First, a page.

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Mirtha Dermisache, Untitled (Letter), 1970, ink on paper, 11 x 9".

Mirtha Dermisache

Henrique Faria Fine Art

Mirtha Dermisache, Untitled (Letter), 1970, ink on paper, 11 x 9".

Mirtha Dermisache’s artist’s books and myriad works on paper all sparkle with the suggestion of glyphs and characters that we might be able to discern if we only had the right key to crack their code. Yet, ultimately, none are legible. The under-known Argentinian artist, who passed away in 2012, always referred to her pieces as “writings.” Does it matter if we can’t read them?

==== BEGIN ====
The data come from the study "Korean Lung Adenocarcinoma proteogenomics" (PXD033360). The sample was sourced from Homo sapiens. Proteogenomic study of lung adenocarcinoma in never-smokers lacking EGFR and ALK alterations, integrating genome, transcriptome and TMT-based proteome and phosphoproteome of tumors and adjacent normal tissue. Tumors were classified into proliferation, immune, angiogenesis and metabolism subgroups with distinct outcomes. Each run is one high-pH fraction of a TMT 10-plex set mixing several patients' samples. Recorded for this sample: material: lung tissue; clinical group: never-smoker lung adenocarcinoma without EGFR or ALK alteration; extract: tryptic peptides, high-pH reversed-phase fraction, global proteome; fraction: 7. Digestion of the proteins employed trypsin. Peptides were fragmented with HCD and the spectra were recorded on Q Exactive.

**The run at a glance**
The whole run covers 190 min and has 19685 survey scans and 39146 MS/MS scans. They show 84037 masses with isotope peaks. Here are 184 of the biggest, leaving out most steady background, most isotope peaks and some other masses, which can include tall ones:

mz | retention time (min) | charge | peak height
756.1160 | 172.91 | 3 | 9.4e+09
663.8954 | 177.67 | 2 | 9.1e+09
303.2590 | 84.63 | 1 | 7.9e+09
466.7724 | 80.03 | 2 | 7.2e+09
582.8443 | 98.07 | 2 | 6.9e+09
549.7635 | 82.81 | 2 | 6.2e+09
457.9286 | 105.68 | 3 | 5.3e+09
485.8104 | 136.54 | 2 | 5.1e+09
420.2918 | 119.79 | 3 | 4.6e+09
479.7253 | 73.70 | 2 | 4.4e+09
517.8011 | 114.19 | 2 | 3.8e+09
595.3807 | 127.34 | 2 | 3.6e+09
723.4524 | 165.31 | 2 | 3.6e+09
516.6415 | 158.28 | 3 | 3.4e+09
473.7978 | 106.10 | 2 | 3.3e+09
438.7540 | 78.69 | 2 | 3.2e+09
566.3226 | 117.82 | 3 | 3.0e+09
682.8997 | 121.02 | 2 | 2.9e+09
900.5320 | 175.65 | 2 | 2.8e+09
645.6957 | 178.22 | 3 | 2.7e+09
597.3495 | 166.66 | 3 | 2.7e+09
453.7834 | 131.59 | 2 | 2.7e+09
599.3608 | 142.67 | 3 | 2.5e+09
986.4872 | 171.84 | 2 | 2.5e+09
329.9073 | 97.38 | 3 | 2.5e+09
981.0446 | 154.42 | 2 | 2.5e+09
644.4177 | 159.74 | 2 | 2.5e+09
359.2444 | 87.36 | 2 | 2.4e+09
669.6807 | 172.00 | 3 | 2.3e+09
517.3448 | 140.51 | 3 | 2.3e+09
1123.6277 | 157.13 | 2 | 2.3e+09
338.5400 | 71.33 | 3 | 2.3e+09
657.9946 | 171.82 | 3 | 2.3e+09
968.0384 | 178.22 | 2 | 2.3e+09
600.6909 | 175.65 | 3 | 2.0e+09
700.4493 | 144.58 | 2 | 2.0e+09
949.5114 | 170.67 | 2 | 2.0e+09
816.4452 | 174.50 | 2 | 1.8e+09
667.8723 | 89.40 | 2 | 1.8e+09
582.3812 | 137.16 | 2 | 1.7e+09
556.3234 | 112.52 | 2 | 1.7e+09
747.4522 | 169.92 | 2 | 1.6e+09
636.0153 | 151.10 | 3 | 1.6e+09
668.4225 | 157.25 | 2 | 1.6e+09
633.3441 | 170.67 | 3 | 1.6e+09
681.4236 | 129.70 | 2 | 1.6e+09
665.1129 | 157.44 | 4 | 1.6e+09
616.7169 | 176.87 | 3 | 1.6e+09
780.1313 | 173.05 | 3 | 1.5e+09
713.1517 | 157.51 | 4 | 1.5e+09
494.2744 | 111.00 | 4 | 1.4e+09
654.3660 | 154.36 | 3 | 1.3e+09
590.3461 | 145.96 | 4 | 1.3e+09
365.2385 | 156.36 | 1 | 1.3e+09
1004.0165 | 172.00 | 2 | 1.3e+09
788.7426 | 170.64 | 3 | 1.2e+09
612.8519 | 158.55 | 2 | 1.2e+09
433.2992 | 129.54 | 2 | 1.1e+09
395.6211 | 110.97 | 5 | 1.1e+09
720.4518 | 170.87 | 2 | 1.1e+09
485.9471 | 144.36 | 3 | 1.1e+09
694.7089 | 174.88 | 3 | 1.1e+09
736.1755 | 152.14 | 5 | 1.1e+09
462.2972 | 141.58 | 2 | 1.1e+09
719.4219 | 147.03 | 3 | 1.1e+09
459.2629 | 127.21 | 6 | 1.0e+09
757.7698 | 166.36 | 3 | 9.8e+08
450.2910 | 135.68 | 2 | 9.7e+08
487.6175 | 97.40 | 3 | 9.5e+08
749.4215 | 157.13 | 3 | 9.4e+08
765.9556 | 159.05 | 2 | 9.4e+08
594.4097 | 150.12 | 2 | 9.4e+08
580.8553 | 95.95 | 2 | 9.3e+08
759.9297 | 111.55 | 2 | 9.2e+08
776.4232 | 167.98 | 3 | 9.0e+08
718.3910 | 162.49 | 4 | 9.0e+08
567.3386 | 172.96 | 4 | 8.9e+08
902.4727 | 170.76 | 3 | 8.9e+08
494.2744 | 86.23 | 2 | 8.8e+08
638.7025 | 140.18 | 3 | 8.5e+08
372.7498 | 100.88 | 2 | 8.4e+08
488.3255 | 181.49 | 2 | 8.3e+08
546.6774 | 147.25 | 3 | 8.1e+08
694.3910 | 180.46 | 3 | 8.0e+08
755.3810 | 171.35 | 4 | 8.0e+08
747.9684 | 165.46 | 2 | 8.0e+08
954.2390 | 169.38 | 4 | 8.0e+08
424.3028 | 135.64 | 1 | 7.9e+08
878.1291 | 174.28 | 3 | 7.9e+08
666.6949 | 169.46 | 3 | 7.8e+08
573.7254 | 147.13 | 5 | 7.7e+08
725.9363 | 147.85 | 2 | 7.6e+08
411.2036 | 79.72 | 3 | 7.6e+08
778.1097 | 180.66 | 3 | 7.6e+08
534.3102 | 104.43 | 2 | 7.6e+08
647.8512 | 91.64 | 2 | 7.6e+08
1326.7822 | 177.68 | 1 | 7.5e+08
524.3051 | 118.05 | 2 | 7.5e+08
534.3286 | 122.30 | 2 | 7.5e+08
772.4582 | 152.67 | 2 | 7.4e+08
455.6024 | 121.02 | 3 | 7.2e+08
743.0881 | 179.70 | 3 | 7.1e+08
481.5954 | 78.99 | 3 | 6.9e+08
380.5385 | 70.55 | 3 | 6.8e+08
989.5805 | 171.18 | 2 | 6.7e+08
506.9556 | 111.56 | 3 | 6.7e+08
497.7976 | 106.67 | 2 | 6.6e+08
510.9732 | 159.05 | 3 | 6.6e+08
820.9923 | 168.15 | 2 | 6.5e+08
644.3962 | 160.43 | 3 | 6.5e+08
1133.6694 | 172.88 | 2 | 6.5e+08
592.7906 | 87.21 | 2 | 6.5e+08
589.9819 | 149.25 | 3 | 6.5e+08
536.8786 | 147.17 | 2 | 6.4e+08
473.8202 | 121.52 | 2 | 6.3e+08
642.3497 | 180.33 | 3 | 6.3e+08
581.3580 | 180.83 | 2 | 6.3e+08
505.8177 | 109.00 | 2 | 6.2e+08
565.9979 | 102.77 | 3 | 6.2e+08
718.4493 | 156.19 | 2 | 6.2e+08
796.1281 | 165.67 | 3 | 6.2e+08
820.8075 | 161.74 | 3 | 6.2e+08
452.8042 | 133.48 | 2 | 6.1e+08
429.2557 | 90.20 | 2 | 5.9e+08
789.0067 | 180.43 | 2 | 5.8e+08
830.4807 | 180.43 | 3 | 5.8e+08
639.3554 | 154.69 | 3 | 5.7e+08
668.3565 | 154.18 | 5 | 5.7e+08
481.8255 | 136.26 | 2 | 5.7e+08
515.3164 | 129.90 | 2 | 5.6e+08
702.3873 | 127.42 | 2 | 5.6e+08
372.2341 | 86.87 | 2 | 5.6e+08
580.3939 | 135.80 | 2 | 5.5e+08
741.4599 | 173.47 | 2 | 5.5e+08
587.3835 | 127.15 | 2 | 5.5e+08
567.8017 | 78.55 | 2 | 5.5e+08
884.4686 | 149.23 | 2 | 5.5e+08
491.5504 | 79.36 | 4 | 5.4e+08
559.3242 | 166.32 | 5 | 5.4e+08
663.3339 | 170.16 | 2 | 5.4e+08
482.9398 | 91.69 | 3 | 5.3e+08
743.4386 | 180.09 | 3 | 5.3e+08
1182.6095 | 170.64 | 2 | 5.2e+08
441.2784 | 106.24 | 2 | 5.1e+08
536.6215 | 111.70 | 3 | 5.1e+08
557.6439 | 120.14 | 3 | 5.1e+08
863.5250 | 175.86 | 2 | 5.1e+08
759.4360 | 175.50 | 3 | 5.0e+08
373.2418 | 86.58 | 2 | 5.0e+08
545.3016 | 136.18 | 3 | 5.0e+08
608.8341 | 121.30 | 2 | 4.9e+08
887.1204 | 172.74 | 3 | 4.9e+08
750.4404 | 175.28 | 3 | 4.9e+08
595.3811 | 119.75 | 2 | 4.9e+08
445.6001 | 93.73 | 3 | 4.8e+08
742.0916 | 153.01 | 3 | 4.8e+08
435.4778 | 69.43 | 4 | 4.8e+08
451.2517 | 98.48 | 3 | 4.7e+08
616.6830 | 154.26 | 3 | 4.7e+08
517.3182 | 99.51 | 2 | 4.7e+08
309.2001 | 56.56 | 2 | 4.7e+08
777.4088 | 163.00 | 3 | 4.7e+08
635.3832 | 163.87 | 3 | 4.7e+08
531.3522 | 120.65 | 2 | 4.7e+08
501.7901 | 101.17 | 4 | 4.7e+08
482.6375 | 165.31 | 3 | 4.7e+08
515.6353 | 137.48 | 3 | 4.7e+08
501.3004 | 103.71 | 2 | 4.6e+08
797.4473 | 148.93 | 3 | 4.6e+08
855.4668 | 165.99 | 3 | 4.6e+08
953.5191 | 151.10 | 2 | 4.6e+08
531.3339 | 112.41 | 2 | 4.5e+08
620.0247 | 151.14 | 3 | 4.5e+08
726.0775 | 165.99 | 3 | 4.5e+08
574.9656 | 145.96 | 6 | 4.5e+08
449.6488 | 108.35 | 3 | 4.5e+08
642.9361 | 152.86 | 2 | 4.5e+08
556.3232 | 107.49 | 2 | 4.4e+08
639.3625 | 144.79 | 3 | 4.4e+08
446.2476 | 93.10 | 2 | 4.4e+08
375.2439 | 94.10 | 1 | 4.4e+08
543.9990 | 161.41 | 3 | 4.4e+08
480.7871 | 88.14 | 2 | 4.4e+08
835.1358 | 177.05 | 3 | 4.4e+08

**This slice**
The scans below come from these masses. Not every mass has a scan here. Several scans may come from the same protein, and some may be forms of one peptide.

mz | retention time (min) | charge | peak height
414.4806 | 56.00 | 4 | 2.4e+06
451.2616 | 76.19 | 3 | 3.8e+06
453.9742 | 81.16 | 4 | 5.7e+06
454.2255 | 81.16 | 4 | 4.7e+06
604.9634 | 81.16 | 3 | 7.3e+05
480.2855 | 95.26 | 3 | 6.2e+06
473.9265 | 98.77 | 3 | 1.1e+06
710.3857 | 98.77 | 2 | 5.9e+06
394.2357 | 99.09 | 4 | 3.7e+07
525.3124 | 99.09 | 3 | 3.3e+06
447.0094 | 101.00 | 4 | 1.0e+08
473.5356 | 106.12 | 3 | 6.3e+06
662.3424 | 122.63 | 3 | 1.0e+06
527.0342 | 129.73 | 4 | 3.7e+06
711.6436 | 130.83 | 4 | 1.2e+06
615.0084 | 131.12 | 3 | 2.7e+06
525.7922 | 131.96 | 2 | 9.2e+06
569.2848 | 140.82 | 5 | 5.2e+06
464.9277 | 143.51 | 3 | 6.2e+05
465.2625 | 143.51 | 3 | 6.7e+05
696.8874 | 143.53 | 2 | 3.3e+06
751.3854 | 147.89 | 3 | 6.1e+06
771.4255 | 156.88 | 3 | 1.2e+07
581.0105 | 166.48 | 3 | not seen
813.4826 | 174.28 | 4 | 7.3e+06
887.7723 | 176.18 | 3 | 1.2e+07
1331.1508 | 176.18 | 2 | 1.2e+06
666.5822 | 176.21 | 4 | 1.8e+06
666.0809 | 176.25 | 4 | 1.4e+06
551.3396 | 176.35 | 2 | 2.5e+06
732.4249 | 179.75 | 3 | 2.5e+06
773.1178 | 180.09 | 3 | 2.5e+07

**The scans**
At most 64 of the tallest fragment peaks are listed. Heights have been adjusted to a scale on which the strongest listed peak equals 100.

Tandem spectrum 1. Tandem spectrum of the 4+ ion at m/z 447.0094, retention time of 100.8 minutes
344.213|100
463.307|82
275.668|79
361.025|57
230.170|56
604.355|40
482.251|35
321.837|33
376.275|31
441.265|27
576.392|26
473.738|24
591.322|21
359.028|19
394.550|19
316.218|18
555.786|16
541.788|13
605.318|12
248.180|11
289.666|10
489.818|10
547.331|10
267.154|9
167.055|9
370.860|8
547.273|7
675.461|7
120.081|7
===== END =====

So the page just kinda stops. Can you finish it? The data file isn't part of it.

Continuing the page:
Dermisache titled and grouped her works according to their easily recognizable format—Text,  Book,  Letter, Sentence, and so forth—and all play with the architecture of language through invented lexical and syntactical structures. They’ve long been cited as visual poetry and as asemic writing (though to say they are entirely without meaning or any semantic content is off). In 1971, Roland Barthes noted the “extreme intelligence of the theoretical problems related to writing” of Dermisache’s art “as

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